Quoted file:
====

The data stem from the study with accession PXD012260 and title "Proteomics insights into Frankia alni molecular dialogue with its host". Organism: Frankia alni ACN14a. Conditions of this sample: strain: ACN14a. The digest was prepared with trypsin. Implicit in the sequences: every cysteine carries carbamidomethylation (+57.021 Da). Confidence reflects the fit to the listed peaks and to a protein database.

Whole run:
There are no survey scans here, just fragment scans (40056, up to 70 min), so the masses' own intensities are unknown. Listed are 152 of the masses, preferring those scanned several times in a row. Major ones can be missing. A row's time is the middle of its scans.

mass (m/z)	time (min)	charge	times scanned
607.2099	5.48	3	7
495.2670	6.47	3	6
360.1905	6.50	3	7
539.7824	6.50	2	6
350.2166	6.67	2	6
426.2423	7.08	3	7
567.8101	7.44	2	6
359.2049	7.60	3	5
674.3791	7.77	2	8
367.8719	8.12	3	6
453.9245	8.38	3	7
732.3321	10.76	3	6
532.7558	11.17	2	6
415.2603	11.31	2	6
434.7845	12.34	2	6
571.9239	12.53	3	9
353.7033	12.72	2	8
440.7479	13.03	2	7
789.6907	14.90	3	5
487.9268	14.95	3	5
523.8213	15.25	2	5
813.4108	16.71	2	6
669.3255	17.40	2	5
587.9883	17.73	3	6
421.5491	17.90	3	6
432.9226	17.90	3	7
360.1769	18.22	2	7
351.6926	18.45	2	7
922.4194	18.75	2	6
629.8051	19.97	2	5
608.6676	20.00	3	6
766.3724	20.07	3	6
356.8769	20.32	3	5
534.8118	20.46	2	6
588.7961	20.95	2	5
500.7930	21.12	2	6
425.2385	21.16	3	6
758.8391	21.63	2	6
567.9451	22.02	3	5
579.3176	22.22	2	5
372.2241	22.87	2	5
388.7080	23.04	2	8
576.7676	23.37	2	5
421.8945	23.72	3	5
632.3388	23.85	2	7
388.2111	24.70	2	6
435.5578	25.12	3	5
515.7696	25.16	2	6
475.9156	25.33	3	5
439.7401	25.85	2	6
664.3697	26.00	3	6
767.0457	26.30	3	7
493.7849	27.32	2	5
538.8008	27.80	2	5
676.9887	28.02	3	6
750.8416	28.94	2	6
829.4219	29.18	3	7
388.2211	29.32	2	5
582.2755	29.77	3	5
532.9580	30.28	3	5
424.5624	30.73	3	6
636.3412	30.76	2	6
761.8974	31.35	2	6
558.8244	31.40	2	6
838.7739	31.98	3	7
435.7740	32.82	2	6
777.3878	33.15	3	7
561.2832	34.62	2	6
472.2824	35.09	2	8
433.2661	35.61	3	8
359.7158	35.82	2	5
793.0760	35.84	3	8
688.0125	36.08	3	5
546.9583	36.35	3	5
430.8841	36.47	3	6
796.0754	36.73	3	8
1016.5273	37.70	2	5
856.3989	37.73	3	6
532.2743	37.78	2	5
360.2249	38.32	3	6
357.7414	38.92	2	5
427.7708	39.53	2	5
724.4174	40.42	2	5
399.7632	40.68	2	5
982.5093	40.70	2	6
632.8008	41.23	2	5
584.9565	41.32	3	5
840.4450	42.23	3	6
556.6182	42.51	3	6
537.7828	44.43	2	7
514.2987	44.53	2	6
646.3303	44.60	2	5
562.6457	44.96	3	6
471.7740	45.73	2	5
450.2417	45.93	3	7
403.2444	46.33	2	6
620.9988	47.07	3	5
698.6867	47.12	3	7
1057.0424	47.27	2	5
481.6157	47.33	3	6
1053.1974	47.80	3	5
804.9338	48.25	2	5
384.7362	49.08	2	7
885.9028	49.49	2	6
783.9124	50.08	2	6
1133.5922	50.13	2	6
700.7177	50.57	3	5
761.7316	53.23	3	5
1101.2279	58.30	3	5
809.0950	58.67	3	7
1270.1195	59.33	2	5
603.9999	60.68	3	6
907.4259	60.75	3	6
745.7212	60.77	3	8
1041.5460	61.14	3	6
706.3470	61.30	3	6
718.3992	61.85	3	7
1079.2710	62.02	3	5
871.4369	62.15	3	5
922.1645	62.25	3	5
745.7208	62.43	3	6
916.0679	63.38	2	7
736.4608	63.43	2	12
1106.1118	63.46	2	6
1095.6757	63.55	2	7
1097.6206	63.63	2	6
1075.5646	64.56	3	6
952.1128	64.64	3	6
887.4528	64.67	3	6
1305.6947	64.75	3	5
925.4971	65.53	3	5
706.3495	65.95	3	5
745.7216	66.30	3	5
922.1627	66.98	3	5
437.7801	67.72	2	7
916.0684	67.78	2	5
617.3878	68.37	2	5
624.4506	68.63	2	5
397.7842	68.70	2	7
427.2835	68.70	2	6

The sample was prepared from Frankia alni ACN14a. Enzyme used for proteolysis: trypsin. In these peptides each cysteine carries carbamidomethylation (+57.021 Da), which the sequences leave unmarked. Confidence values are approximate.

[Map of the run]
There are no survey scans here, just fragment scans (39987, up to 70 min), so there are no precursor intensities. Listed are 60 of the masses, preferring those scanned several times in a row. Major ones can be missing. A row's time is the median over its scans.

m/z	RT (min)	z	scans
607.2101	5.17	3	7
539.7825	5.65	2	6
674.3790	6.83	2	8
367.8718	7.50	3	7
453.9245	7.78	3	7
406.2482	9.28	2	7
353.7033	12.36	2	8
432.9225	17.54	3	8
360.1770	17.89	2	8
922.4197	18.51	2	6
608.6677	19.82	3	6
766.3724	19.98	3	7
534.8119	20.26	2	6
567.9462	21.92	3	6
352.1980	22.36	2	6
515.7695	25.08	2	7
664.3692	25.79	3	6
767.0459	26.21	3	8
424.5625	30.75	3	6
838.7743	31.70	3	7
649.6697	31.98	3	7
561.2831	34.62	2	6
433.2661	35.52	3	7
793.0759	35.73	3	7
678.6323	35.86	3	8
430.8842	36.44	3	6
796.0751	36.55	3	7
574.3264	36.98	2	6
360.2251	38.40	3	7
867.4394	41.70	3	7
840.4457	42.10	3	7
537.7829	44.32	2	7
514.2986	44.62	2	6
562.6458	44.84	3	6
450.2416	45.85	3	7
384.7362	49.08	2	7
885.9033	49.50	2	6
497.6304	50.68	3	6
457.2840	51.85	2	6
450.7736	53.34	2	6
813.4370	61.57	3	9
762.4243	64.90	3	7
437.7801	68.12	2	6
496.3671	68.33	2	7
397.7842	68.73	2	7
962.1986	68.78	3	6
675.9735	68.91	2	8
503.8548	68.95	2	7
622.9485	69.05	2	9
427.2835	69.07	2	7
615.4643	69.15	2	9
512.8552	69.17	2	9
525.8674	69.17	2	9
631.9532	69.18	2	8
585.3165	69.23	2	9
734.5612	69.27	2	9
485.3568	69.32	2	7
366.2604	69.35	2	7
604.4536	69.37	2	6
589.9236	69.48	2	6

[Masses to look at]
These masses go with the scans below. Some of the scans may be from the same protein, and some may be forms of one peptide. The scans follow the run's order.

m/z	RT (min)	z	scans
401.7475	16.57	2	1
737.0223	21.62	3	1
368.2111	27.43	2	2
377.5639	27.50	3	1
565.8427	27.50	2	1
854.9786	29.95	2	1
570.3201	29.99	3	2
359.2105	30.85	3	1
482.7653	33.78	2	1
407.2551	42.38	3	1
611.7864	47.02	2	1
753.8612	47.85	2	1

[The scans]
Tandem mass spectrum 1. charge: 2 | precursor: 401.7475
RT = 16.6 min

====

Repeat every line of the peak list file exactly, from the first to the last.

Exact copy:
The data stem from the study with accession PXD012260 and title "Proteomics insights into Frankia alni molecular dialogue with its host". Organism: Frankia alni ACN14a. Conditions of this sample: strain: ACN14a. The digest was prepared with trypsin. Implicit in the sequences: every cysteine carries carbamidomethylation (+57.021 Da). Confidence reflects the fit to the listed peaks and to a protein database.

Whole run:
There are no survey scans here, just fragment scans (40056, up to 70 min), so the masses' own intensities are unknown. Listed are 152 of the masses, preferring those scanned several times in a row. Major ones can be missing. A row's time is the middle of its scans.

mass (m/z)	time (min)	charge	times scanned
607.2099	5.48	3	7
495.2670	6.47	3	6
360.1905	6.50	3	7
539.7824	6.50	2	6
350.2166	6.67	2	6
426.2423	7.08	3	7
567.8101	7.44	2	6
359.2049	7.60	3	5
674.3791	7.77	2	8
367.8719	8.12	3	6
453.9245	8.38	3	7
732.3321	10.76	3	6
532.7558	11.17	2	6
415.2603	11.31	2	6
434.7845	12.34	2	6
571.9239	12.53	3	9
353.7033	12.72	2	8
440.7479	13.03	2	7
789.6907	14.90	3	5
487.9268	14.95	3	5
523.8213	15.25	2	5
813.4108	16.71	2	6
669.3255	17.40	2	5
587.9883	17.73	3	6
421.5491	17.90	3	6
432.9226	17.90	3	7
360.1769	18.22	2	7
351.6926	18.45	2	7
922.4194	18.75	2	6
629.8051	19.97	2	5
608.6676	20.00	3	6
766.3724	20.07	3	6
356.8769	20.32	3	5
534.8118	20.46	2	6
588.7961	20.95	2	5
500.7930	21.12	2	6
425.2385	21.16	3	6
758.8391	21.63	2	6
567.9451	22.02	3	5
579.3176	22.22	2	5
372.2241	22.87	2	5
388.7080	23.04	2	8
576.7676	23.37	2	5
421.8945	23.72	3	5
632.3388	23.85	2	7
388.2111	24.70	2	6
435.5578	25.12	3	5
515.7696	25.16	2	6
475.9156	25.33	3	5
439.7401	25.85	2	6
664.3697	26.00	3	6
767.0457	26.30	3	7
493.7849	27.32	2	5
538.8008	27.80	2	5
676.9887	28.02	3	6
750.8416	28.94	2	6
829.4219	29.18	3	7
388.2211	29.32	2	5
582.2755	29.77	3	5
532.9580	30.28	3	5
424.5624	30.73	3	6
636.3412	30.76	2	6
761.8974	31.35	2	6
558.8244	31.40	2	6
838.7739	31.98	3	7
435.7740	32.82	2	6
777.3878	33.15	3	7
561.2832	34.62	2	6
472.2824	35.09	2	8
433.2661	35.61	3	8
359.7158	35.82	2	5
793.0760	35.84	3	8
688.0125	36.08	3	5
546.9583	36.35	3	5
430.8841	36.47	3	6
796.0754	36.73	3	8
1016.5273	37.70	2	5
856.3989	37.73	3	6
532.2743	37.78	2	5
360.2249	38.32	3	6
357.7414	38.92	2	5
427.7708	39.53	2	5
724.4174	40.42	2	5
399.7632	40.68	2	5
982.5093	40.70	2	6
632.8008	41.23	2	5
584.9565	41.32	3	5
840.4450	42.23	3	6
556.6182	42.51	3	6
537.7828	44.43	2	7
514.2987	44.53	2	6
646.3303	44.60	2	5
562.6457	44.96	3	6
471.7740	45.73	2	5
450.2417	45.93	3	7
403.2444	46.33	2	6
620.9988	47.07	3	5
698.6867	47.12	3	7
1057.0424	47.27	2	5
481.6157	47.33	3	6
1053.1974	47.80	3	5
804.9338	48.25	2	5
384.7362	49.08	2	7
885.9028	49.49	2	6
783.9124	50.08	2	6
1133.5922	50.13	2	6
700.7177	50.57	3	5
761.7316	53.23	3	5
1101.2279	58.30	3	5
809.0950	58.67	3	7
1270.1195	59.33	2	5
603.9999	60.68	3	6
907.4259	60.75	3	6
745.7212	60.77	3	8
1041.5460	61.14	3	6
706.3470	61.30	3	6
718.3992	61.85	3	7
1079.2710	62.02	3	5
871.4369	62.15	3	5
922.1645	62.25	3	5
745.7208	62.43	3	6
916.0679	63.38	2	7
736.4608	63.43	2	12
1106.1118	63.46	2	6
1095.6757	63.55	2	7
1097.6206	63.63	2	6
1075.5646	64.56	3	6
952.1128	64.64	3	6
887.4528	64.67	3	6
1305.6947	64.75	3	5
925.4971	65.53	3	5
706.3495	65.95	3	5
745.7216	66.30	3	5
922.1627	66.98	3	5
437.7801	67.72	2	7
916.0684	67.78	2	5
617.3878	68.37	2	5
624.4506	68.63	2	5
397.7842	68.70	2	7
427.2835	68.70	2	6

The sample was prepared from Frankia alni ACN14a. Enzyme used for proteolysis: trypsin. In these peptides each cysteine carries carbamidomethylation (+57.021 Da), which the sequences leave unmarked. Confidence values are approximate.

[Map of the run]
There are no survey scans here, just fragment scans (39987, up to 70 min), so there are no precursor intensities. Listed are 60 of the masses, preferring those scanned several times in a row. Major ones can be missing. A row's time is the median over its scans.

m/z	RT (min)	z	scans
607.2101	5.17	3	7
539.7825	5.65	2	6
674.3790	6.83	2	8
367.8718	7.50	3	7
453.9245	7.78	3	7
406.2482	9.28	2	7
353.7033	12.36	2	8
432.9225	17.54	3	8
360.1770	17.89	2	8
922.4197	18.51	2	6
608.6677	19.82	3	6
766.3724	19.98	3	7
534.8119	20.26	2	6
567.9462	21.92	3	6
352.1980	22.36	2	6
515.7695	25.08	2	7
664.3692	25.79	3	6
767.0459	26.21	3	8
424.5625	30.75	3	6
838.7743	31.70	3	7
649.6697	31.98	3	7
561.2831	34.62	2	6
433.2661	35.52	3	7
793.0759	35.73	3	7
678.6323	35.86	3	8
430.8842	36.44	3	6
796.0751	36.55	3	7
574.3264	36.98	2	6
360.2251	38.40	3	7
867.4394	41.70	3	7
840.4457	42.10	3	7
537.7829	44.32	2	7
514.2986	44.62	2	6
562.6458	44.84	3	6
450.2416	45.85	3	7
384.7362	49.08	2	7
885.9033	49.50	2	6
497.6304	50.68	3	6
457.2840	51.85	2	6
450.7736	53.34	2	6
813.4370	61.57	3	9
762.4243	64.90	3	7
437.7801	68.12	2	6
496.3671	68.33	2	7
397.7842	68.73	2	7
962.1986	68.78	3	6
675.9735	68.91	2	8
503.8548	68.95	2	7
622.9485	69.05	2	9
427.2835	69.07	2	7
615.4643	69.15	2	9
512.8552	69.17	2	9
525.8674	69.17	2	9
631.9532	69.18	2	8
585.3165	69.23	2	9
734.5612	69.27	2	9
485.3568	69.32	2	7
366.2604	69.35	2	7
604.4536	69.37	2	6
589.9236	69.48	2	6

[Masses to look at]
These masses go with the scans below. Some of the scans may be from the same protein, and some may be forms of one peptide. The scans follow the run's order.

m/z	RT (min)	z	scans
401.7475	16.57	2	1
737.0223	21.62	3	1
368.2111	27.43	2	2
377.5639	27.50	3	1
565.8427	27.50	2	1
854.9786	29.95	2	1
570.3201	29.99	3	2
359.2105	30.85	3	1
482.7653	33.78	2	1
407.2551	42.38	3	1
611.7864	47.02	2	1
753.8612	47.85	2	1

[The scans]
Tandem mass spectrum 1. charge: 2 | precursor: 401.7475
RT = 16.6 min